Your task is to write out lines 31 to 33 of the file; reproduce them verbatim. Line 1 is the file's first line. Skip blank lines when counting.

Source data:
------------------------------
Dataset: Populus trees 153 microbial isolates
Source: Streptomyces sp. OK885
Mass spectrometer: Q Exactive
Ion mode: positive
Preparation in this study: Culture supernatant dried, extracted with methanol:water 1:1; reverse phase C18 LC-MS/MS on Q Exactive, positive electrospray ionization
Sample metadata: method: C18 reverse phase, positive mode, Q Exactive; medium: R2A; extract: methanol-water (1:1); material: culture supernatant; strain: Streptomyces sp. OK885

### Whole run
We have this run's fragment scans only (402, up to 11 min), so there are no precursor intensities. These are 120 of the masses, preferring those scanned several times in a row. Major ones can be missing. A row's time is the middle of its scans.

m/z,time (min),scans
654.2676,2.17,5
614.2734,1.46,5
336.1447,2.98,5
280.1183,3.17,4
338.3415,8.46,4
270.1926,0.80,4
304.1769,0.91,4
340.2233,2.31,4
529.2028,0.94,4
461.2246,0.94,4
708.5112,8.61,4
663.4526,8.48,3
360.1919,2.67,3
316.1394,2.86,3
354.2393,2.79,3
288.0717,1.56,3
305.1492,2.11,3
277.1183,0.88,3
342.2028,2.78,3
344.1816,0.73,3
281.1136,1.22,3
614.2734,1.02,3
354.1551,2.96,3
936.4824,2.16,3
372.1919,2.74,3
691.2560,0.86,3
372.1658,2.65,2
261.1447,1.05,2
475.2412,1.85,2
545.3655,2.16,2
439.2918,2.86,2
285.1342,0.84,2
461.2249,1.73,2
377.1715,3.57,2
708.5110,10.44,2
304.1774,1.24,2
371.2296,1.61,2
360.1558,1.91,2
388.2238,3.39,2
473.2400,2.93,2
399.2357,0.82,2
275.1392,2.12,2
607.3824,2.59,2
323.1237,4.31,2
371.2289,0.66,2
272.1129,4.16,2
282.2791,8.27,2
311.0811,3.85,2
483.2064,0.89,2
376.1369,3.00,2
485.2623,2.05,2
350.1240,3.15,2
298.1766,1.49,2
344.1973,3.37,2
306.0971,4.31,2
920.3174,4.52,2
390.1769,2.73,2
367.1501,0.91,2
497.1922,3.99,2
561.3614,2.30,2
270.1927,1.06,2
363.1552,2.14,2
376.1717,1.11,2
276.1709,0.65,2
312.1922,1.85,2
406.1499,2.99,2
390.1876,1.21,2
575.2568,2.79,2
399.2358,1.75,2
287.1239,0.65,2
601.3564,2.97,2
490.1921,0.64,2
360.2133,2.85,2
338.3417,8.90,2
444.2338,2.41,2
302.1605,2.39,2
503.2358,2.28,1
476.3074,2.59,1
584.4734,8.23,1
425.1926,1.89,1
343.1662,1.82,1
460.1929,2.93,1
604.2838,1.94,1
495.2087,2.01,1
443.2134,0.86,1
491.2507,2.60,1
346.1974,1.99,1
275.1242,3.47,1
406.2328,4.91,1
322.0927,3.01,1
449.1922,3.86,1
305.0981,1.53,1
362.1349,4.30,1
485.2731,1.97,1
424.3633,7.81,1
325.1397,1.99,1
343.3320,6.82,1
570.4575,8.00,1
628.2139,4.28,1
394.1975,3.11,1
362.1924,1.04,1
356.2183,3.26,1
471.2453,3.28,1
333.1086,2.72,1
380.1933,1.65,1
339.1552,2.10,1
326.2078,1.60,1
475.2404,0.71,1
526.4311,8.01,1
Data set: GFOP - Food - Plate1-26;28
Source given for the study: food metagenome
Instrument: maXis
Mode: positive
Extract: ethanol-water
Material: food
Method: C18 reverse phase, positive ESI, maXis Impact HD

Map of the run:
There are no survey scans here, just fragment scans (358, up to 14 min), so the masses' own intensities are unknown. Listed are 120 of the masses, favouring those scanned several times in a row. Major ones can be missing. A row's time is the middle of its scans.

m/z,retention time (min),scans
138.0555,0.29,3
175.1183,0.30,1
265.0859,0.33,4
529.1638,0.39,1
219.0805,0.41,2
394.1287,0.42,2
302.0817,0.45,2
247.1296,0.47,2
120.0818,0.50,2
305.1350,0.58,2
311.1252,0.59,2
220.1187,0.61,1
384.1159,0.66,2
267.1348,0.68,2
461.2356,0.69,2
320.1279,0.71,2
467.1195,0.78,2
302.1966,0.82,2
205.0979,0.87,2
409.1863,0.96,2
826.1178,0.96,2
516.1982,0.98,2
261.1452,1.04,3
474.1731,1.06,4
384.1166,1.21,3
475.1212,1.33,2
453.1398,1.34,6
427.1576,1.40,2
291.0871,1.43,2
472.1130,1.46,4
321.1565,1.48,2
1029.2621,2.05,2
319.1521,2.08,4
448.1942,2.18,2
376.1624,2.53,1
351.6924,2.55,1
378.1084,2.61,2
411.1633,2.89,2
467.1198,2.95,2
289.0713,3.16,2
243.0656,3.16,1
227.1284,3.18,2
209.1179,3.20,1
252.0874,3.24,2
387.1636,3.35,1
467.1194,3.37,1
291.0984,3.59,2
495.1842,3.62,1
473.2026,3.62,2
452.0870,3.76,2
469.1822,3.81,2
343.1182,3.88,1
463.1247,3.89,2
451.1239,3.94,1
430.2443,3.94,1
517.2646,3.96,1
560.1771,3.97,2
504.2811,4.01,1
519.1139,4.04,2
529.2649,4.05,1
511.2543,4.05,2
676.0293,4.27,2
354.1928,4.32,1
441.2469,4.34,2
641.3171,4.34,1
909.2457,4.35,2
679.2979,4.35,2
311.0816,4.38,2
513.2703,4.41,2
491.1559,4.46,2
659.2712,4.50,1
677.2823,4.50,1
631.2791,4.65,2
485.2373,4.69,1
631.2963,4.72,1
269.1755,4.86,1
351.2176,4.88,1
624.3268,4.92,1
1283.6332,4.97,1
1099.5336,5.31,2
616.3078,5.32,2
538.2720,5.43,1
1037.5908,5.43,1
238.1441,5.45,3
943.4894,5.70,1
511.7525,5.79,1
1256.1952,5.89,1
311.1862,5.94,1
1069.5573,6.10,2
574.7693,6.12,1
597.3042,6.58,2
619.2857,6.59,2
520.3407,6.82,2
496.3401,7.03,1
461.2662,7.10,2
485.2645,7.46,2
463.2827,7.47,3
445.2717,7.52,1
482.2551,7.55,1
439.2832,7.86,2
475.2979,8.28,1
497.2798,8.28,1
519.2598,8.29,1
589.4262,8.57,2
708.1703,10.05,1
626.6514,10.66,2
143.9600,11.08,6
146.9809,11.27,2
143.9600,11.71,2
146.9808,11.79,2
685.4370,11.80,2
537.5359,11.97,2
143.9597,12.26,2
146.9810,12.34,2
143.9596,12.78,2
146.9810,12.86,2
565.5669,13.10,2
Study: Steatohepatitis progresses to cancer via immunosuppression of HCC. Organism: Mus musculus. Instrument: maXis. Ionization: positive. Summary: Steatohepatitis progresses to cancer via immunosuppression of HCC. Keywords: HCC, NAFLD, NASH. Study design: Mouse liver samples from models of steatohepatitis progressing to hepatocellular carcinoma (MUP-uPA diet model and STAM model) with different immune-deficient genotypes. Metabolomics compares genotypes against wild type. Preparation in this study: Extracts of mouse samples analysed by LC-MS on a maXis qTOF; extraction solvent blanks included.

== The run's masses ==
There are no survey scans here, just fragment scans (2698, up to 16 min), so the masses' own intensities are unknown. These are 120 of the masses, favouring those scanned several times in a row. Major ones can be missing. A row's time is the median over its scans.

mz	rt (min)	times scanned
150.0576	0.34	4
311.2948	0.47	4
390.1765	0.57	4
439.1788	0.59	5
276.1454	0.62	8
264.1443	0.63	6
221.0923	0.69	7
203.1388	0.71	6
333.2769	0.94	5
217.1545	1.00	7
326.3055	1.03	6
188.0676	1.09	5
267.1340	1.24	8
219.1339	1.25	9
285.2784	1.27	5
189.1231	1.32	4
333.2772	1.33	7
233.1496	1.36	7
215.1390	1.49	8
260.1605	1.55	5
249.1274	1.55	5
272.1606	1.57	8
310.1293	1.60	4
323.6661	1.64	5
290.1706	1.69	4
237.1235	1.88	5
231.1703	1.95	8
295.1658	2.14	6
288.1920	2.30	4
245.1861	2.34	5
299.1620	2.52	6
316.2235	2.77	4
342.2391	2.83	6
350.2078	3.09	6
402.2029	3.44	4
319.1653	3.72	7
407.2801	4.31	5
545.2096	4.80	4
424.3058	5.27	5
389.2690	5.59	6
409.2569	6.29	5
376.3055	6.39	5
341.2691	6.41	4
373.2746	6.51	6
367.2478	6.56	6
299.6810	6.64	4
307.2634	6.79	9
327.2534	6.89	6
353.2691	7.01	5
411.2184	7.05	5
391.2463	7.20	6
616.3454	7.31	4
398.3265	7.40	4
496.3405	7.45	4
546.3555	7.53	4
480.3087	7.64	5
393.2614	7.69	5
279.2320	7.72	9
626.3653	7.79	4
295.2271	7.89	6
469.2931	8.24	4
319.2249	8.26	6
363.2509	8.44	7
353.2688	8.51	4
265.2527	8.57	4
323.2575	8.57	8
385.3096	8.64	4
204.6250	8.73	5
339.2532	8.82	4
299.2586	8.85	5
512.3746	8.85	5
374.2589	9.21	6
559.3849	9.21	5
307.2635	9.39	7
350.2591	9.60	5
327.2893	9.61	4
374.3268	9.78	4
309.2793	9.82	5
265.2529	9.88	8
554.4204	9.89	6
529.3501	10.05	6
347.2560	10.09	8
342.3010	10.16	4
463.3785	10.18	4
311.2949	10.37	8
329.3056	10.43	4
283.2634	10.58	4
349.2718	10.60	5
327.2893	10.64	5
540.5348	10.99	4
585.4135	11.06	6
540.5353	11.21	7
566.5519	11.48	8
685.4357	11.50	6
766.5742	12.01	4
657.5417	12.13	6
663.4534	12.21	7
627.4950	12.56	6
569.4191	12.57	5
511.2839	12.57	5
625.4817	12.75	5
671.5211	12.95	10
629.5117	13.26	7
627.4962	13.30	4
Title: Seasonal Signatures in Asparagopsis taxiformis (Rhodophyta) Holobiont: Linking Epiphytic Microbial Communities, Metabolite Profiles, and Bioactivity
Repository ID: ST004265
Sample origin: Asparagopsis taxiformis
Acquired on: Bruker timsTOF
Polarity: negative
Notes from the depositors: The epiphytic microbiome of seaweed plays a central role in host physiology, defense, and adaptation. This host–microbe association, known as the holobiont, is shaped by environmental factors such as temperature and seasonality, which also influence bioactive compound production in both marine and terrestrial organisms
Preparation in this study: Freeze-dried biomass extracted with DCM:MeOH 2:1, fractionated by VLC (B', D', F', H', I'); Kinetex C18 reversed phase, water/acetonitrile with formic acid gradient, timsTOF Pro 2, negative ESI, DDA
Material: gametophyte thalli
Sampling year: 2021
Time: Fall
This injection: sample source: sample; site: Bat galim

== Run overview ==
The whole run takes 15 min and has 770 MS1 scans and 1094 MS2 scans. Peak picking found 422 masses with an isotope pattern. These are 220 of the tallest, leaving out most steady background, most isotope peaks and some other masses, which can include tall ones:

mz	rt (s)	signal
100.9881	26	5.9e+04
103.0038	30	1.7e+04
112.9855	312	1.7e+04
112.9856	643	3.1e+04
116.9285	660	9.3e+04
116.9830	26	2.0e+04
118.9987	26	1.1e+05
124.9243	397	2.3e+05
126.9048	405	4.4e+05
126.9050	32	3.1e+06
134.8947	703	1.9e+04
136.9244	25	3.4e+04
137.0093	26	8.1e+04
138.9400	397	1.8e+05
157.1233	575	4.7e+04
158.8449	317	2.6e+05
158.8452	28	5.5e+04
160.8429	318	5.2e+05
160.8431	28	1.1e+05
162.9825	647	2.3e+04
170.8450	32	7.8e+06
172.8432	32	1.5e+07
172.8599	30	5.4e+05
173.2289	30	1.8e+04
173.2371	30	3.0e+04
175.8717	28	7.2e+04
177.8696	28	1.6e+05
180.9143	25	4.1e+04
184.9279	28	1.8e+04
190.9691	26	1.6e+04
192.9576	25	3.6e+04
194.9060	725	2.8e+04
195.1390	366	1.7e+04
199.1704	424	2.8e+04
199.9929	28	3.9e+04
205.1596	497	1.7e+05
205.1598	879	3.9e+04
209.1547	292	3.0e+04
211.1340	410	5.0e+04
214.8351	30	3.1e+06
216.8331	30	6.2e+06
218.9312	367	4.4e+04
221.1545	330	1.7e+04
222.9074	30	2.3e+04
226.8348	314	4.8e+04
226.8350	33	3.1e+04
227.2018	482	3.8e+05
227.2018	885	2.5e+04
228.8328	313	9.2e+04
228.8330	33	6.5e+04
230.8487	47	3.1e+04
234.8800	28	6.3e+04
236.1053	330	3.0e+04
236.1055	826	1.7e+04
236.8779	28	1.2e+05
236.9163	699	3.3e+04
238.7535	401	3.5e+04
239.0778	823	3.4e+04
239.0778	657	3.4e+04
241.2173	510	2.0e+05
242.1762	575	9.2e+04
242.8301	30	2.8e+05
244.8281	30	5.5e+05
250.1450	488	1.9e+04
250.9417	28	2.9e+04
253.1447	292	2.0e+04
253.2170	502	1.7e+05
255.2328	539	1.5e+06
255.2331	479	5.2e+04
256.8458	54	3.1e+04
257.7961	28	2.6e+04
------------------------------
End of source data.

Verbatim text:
614.2734,1.02,3
354.1551,2.96,3
936.4824,2.16,3